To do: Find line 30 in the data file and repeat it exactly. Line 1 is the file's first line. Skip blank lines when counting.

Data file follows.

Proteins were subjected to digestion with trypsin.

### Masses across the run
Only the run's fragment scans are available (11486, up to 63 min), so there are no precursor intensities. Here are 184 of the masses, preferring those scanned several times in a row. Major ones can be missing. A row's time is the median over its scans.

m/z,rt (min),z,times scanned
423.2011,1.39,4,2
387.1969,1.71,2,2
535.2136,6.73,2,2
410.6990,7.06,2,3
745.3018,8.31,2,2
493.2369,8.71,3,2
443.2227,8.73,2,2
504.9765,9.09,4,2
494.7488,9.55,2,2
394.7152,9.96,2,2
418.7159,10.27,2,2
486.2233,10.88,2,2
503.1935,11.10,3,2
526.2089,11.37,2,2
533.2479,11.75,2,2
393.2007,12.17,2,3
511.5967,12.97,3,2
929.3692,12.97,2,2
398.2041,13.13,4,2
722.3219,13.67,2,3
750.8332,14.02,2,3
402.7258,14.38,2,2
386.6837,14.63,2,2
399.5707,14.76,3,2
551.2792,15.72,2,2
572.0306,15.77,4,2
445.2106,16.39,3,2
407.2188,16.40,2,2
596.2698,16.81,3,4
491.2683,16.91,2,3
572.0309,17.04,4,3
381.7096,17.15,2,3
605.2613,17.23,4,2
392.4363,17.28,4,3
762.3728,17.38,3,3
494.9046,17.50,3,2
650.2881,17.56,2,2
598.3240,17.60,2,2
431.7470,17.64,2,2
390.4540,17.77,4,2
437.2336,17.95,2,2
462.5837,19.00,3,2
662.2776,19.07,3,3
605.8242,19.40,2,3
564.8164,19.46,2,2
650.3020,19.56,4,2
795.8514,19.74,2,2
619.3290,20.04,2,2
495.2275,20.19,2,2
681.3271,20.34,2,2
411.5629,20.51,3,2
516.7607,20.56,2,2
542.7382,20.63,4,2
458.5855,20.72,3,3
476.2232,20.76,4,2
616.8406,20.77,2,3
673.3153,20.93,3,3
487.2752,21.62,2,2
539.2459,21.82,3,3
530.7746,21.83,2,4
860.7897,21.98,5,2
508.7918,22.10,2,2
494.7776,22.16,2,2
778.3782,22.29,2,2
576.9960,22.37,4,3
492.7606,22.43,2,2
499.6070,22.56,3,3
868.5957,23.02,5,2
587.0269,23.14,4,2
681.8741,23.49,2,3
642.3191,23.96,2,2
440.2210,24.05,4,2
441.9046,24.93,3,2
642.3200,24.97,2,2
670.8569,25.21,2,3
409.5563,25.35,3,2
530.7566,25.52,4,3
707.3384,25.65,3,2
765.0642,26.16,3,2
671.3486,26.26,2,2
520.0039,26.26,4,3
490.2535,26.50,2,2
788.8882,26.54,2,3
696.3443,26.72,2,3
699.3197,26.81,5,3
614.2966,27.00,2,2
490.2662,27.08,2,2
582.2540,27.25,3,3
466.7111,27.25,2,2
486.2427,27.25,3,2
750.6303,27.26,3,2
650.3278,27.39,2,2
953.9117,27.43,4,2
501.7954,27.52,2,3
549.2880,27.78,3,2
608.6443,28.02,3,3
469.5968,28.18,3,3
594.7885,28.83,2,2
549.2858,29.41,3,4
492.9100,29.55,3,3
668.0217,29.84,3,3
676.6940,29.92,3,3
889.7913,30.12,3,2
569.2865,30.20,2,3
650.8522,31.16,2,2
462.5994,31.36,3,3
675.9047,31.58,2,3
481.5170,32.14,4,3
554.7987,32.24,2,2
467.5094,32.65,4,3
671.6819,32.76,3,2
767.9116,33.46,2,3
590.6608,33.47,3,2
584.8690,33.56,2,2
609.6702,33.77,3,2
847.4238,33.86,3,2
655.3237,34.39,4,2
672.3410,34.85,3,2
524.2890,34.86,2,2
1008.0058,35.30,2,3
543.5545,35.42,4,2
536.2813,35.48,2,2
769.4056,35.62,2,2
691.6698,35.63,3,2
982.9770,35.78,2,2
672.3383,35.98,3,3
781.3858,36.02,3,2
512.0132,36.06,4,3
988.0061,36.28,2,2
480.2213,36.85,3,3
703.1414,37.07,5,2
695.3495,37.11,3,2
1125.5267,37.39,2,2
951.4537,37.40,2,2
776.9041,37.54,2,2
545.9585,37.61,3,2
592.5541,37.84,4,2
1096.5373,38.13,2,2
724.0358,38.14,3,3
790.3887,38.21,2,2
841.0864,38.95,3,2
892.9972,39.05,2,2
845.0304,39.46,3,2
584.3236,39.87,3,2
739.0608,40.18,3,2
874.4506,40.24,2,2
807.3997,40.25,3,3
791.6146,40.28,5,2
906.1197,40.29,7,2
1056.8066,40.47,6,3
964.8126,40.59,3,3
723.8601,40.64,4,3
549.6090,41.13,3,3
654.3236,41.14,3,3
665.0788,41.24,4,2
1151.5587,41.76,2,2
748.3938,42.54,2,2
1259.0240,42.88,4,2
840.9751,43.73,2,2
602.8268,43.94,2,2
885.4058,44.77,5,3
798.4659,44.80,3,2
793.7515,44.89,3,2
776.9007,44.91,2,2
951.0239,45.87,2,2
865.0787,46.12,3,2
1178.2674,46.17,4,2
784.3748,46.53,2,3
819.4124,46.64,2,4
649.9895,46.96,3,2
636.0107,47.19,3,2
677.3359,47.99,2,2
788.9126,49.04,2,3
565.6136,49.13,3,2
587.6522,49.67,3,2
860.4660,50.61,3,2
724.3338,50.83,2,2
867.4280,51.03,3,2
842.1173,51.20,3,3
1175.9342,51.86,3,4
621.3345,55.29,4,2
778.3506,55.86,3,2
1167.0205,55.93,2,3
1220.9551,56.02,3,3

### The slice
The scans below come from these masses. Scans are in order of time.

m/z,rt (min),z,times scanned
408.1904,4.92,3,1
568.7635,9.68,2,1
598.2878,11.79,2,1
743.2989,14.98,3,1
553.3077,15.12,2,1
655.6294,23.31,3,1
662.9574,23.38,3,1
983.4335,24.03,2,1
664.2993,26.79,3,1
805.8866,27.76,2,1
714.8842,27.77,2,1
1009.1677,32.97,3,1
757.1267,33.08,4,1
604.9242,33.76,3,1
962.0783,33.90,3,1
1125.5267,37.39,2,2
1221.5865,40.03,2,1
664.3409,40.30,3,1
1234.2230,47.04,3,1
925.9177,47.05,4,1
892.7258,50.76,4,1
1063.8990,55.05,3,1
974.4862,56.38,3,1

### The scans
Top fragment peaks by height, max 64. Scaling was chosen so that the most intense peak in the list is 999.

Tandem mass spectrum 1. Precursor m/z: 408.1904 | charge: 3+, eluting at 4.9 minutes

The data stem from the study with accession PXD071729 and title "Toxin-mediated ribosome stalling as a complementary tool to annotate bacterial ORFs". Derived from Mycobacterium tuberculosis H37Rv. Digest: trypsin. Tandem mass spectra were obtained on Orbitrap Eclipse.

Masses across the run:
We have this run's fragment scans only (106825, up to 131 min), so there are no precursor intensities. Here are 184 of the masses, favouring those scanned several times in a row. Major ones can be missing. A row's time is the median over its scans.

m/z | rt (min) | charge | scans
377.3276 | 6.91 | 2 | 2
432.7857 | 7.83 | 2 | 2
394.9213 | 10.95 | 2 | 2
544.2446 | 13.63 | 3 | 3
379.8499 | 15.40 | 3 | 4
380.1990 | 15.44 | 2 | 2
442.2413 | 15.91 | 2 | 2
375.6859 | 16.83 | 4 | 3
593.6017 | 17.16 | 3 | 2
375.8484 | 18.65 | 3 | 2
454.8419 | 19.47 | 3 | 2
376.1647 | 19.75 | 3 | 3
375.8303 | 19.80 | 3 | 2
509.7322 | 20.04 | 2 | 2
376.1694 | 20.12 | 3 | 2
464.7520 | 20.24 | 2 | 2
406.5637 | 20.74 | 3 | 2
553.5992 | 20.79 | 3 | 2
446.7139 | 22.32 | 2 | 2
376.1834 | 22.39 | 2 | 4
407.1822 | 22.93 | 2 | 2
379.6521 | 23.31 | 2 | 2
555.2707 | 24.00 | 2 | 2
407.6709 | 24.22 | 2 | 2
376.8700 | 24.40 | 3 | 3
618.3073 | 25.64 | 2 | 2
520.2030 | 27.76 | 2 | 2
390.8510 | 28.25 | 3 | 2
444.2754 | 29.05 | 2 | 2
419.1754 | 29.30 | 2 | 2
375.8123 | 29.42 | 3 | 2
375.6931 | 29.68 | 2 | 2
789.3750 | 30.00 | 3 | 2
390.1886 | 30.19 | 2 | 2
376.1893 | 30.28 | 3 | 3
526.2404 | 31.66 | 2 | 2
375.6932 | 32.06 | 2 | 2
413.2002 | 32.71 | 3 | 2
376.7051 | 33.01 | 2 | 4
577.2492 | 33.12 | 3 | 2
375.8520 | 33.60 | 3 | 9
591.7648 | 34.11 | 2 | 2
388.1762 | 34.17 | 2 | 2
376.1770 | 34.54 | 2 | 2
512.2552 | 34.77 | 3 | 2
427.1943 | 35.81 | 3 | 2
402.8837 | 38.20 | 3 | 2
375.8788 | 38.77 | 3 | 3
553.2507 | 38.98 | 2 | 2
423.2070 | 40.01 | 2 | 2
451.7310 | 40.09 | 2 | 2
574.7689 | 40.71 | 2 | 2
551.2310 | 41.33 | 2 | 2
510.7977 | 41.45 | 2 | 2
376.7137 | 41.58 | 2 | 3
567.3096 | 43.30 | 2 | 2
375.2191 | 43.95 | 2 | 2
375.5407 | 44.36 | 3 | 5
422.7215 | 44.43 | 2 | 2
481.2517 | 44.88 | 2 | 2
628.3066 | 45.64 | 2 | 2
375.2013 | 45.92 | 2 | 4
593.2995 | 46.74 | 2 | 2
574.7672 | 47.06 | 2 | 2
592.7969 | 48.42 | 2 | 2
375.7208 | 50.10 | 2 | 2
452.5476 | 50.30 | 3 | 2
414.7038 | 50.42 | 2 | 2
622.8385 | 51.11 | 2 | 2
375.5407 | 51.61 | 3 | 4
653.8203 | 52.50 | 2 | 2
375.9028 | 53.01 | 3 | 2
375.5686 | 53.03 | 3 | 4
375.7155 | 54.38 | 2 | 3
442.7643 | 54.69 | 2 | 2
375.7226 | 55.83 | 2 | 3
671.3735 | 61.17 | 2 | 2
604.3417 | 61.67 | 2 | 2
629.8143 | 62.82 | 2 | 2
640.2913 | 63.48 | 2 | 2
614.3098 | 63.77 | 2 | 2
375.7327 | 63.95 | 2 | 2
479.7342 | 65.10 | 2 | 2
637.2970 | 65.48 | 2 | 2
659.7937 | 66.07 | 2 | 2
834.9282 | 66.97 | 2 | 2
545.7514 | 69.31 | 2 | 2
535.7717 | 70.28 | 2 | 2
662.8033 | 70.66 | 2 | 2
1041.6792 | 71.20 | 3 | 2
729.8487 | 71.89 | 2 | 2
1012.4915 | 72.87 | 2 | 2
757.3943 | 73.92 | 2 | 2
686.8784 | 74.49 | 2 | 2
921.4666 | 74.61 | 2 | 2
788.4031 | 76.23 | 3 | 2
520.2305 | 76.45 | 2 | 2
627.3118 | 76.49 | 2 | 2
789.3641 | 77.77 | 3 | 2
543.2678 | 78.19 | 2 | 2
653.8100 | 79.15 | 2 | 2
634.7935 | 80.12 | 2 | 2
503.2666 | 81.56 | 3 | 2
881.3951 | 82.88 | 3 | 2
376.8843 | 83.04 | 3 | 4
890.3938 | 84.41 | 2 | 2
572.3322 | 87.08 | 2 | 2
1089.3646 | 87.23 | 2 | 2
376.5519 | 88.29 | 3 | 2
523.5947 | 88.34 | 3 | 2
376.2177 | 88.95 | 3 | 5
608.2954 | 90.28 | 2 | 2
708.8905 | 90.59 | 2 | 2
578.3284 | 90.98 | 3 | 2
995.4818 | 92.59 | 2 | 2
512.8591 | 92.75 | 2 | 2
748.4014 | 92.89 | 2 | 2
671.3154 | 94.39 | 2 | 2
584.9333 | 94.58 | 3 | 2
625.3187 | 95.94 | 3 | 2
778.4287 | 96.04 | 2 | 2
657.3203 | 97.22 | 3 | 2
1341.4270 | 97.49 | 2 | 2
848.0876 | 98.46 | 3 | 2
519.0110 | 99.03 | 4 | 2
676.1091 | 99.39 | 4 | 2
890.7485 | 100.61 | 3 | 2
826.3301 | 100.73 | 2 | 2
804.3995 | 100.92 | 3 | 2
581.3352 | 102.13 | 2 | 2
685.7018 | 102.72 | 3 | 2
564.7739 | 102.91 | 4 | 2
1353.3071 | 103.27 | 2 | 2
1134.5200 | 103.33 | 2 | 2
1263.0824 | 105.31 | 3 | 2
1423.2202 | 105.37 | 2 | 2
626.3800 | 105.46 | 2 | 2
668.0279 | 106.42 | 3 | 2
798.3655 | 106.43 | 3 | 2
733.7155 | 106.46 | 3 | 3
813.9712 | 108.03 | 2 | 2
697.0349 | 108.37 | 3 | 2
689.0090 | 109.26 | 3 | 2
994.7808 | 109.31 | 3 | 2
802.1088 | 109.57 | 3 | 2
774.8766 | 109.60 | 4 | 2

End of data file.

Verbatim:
572.0306,15.77,4,2